MEXICO CITY (Reuters) - Suspected drug gang hitmen murdered at least 26 people and dumped their bodies in the center of Mexico’s second city of Guadalajara on Thursday as a showdown between rival drug gangs intensified.
The bodies were found in several vans abandoned around the western city’s iconic Millennium Arches monument, together with a message from drug cartels.
An official with the attorney-general’s office said the death toll could rise beyond the 26 confirmed so far.
It is the fourth mass public dumping of bodies in regional centers in just over two months, a rash of killings officials blame on a brutal turf war between rival drug cartels which is ricocheting from one side of the country to the other.
Murders in Guadalajara, capital of the state of Jalisco and home to mariachi music and tequila, have spiked in the last year as the Sinaloa cartel’s hold on the city has weakened.
The death of key lieutenant Ignacio “Nacho” Coronel in a shootout with soldiers in Guadalajara in July 2010 opened the door to gangs including the Zetas and Milenio, from neighboring Michoacan state, trying to muscle in on the Sinaloans’ turf.
Local media said the message found with the bodies, dumped less than 1 mile (kilometre) from the site where the Guadalajara International Book Fair will be held from Saturday, purported to be from the Zetas and was directed at Sinaloa boss and Mexico’s most-wanted trafficker, Joaquin “Shorty” Guzman.
Officials blamed a group with ties to Guzman for two mass dumpings of more than 60 bodies, seen as a signal to the Zetas, in the eastern port city of Veracruz in September and October.
The discovery of the latest bodies, many of them bound and shot in the head, follows the dumping of 16 charred corpses in the Sinaloan capital Culiacan on Wednesday.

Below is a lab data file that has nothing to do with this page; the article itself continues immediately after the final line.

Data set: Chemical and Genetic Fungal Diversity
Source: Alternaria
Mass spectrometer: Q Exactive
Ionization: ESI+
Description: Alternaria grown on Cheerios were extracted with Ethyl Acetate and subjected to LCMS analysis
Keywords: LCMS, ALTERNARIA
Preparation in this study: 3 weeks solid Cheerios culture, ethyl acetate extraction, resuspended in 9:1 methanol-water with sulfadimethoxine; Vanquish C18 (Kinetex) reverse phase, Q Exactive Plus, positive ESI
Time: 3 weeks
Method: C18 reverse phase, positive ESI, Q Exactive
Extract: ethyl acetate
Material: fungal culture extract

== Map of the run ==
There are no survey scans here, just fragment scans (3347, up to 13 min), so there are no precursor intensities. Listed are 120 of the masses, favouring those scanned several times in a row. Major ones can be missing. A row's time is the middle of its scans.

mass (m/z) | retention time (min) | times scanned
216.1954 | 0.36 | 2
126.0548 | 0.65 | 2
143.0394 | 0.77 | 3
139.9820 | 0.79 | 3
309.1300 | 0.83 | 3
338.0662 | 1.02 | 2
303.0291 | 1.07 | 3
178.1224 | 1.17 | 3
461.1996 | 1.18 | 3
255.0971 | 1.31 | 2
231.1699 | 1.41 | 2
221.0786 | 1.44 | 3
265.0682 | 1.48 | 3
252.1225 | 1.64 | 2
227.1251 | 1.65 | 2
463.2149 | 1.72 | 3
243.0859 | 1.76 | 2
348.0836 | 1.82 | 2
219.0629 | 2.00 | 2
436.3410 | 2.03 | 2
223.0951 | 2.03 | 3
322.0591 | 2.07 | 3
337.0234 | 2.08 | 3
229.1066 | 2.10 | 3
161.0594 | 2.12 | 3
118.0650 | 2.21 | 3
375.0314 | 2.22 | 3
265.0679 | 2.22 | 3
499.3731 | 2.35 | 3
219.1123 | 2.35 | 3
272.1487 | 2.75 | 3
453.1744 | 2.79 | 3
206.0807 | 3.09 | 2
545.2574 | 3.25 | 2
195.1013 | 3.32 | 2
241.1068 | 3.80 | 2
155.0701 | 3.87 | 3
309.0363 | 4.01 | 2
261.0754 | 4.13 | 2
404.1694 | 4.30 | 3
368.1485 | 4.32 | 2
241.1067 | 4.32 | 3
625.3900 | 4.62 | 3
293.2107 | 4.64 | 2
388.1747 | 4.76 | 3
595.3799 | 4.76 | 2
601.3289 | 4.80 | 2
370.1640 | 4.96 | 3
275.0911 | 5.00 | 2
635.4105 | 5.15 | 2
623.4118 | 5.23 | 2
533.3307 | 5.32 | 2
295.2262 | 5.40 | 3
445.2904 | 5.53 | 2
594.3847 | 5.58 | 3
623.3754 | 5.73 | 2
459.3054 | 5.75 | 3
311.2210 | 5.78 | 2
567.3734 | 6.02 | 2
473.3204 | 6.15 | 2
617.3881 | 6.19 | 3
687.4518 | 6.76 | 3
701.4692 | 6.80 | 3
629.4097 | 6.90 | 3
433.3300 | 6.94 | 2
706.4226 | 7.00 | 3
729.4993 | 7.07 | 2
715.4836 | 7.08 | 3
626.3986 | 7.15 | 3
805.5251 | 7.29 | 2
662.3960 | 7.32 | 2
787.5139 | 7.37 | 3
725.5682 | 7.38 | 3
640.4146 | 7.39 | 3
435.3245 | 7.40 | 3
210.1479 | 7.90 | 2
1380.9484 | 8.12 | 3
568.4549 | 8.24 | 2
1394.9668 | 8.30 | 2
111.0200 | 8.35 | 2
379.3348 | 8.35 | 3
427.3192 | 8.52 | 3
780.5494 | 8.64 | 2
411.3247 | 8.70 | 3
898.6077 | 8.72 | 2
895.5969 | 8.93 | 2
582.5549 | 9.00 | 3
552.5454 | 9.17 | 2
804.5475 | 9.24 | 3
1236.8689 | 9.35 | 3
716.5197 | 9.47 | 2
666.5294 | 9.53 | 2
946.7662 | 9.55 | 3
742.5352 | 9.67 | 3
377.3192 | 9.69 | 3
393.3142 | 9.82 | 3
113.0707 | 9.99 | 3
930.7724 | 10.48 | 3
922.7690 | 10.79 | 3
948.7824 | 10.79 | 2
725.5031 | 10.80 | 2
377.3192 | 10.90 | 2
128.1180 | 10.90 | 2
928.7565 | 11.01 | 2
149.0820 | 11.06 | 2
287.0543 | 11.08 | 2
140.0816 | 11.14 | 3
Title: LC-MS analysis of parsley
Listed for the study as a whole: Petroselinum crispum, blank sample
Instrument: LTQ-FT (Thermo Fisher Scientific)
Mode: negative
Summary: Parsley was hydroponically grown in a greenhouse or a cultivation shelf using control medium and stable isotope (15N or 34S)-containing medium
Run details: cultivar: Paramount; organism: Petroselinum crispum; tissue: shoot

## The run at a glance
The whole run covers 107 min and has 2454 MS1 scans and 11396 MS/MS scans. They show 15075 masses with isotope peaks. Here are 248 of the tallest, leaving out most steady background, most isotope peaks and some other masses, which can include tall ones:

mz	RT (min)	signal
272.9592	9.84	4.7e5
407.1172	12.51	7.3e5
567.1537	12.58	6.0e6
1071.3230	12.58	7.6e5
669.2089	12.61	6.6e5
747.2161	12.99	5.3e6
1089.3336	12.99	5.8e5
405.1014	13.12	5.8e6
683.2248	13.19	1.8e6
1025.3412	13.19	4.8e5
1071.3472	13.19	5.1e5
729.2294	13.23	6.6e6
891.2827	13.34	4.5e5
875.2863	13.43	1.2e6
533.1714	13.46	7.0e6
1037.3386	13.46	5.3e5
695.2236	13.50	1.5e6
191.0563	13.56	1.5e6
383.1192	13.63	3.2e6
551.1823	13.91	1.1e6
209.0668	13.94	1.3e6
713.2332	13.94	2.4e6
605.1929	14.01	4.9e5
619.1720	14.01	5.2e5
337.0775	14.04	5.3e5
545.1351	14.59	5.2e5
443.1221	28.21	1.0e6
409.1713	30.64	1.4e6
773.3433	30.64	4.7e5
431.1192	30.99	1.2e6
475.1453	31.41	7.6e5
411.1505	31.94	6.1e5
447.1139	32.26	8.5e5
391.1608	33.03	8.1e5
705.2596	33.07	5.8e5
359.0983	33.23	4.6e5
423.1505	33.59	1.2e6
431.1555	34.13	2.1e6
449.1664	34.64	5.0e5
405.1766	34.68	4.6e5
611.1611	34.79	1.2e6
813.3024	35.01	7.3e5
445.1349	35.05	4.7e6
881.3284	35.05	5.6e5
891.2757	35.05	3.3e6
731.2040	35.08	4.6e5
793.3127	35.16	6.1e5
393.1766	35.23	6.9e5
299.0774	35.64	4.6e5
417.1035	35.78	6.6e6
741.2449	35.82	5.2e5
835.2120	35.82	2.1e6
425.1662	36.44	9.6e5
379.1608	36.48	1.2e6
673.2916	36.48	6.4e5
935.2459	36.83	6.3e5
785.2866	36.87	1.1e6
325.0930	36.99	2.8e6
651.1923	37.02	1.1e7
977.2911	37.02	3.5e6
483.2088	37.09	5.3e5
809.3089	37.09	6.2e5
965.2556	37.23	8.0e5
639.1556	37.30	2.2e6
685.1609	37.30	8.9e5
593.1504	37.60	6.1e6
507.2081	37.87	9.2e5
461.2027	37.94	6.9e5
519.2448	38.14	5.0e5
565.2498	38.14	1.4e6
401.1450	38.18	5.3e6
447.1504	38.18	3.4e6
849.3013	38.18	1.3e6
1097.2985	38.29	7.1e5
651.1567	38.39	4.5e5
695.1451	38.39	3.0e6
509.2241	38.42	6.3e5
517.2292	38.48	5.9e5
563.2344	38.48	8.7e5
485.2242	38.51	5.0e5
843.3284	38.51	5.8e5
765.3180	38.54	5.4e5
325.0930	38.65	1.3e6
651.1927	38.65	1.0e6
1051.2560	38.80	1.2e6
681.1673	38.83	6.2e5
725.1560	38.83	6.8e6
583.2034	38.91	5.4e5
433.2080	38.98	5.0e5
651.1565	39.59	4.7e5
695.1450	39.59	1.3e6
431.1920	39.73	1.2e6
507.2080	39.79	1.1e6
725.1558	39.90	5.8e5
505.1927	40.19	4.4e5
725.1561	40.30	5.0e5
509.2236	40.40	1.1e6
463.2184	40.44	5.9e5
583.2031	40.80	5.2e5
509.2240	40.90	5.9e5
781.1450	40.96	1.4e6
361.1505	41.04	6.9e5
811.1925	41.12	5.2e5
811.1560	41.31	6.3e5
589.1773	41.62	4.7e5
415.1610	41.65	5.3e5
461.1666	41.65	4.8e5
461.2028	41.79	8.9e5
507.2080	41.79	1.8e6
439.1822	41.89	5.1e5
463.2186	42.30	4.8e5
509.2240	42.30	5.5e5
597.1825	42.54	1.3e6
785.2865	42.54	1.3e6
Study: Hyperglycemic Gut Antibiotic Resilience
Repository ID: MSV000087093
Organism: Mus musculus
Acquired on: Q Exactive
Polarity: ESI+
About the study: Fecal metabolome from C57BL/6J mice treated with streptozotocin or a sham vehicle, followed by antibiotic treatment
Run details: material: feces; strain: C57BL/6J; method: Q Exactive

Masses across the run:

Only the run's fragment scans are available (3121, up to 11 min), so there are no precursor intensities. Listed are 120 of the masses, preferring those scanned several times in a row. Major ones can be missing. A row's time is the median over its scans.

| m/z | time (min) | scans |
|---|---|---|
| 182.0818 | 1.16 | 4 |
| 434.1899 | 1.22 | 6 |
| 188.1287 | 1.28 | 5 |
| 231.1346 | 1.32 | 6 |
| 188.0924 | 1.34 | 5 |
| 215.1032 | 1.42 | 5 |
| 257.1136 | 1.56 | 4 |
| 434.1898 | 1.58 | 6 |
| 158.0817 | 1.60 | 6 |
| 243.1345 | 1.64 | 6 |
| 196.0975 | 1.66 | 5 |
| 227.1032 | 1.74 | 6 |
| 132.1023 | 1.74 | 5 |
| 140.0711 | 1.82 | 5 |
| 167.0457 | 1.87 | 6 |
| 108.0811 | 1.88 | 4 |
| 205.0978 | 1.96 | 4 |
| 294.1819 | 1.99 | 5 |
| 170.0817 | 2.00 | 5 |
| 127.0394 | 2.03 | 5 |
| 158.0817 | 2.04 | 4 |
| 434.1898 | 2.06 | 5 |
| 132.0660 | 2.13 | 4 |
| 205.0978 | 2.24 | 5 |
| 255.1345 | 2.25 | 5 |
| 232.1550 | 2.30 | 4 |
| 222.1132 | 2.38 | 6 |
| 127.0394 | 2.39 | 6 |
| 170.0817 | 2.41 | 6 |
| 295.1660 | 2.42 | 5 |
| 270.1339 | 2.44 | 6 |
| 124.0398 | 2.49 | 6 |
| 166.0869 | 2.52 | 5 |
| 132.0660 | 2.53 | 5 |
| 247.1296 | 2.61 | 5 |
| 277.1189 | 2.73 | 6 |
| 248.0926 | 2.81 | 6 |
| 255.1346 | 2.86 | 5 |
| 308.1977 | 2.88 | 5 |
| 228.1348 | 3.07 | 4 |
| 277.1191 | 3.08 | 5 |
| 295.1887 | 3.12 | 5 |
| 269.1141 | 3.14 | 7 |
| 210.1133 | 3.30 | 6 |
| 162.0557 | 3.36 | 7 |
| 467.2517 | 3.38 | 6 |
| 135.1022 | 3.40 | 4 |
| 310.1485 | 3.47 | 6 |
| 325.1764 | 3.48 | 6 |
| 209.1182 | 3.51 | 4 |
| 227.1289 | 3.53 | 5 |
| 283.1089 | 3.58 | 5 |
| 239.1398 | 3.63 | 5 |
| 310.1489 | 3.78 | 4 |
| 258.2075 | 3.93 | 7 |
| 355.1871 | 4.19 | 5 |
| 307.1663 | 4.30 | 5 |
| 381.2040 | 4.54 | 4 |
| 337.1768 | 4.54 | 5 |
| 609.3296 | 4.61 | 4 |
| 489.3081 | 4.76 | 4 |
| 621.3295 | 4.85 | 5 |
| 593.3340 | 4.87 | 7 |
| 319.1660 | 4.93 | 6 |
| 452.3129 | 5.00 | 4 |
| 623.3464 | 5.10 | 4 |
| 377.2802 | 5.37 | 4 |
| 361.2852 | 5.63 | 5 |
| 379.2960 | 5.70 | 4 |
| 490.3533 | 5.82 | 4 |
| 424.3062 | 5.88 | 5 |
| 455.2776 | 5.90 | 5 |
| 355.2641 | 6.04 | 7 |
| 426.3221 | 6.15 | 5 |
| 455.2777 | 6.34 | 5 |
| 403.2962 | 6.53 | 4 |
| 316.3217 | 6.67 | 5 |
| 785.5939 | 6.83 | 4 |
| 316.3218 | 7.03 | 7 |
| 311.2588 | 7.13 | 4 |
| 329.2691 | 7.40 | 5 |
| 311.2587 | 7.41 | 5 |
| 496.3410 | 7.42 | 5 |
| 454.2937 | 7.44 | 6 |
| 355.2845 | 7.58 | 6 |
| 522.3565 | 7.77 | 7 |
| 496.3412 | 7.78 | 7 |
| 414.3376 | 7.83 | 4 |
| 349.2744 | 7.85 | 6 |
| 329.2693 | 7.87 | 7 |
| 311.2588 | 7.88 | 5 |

“Members of organized crime are confronting each other, fighting for their turf. It could be that an atrocity happens in one part of the country and the bill is paid in another state,” Sinaloa state governor Mario Lopez told local radio.
Among the Culiacan dead were at least seven people, three of them police officers, who had been kidnapped from a small Sinaloan town on Monday, a local official said on Thursday.
Mexican President Felipe Calderon has deployed the army to crack down on powerful criminal gangs and some 45,000 people have died in the conflict since he took office.
Security forces flocked to Guadalajara, home to 4.5 million people and famed for its mustachioed musicians in wide-brimmed sombreros and top-flight soccer team, last month as the city hosted the Pan American Games, but have since left the city.
Organizers of the book fair expect about 600,000 visitors to the exhibition hall for the event they bill as the most important on the Spanish-language publishing calendar.
The U.S. consulate in Guadalajara warned on February 3 of “a marked escalation of criminal activity.” It banned U.S. government officials from traveling after dark between the city and its main airport and urged U.S. visitors to follow suit.
Drug violence has already engulfed the northern business hub of Monterrey, a city of similar size to Guadalajara, prompting some companies to freeze investment.
Writing by Patrick Rucker; editing by Anthony Boadle and Todd Eastham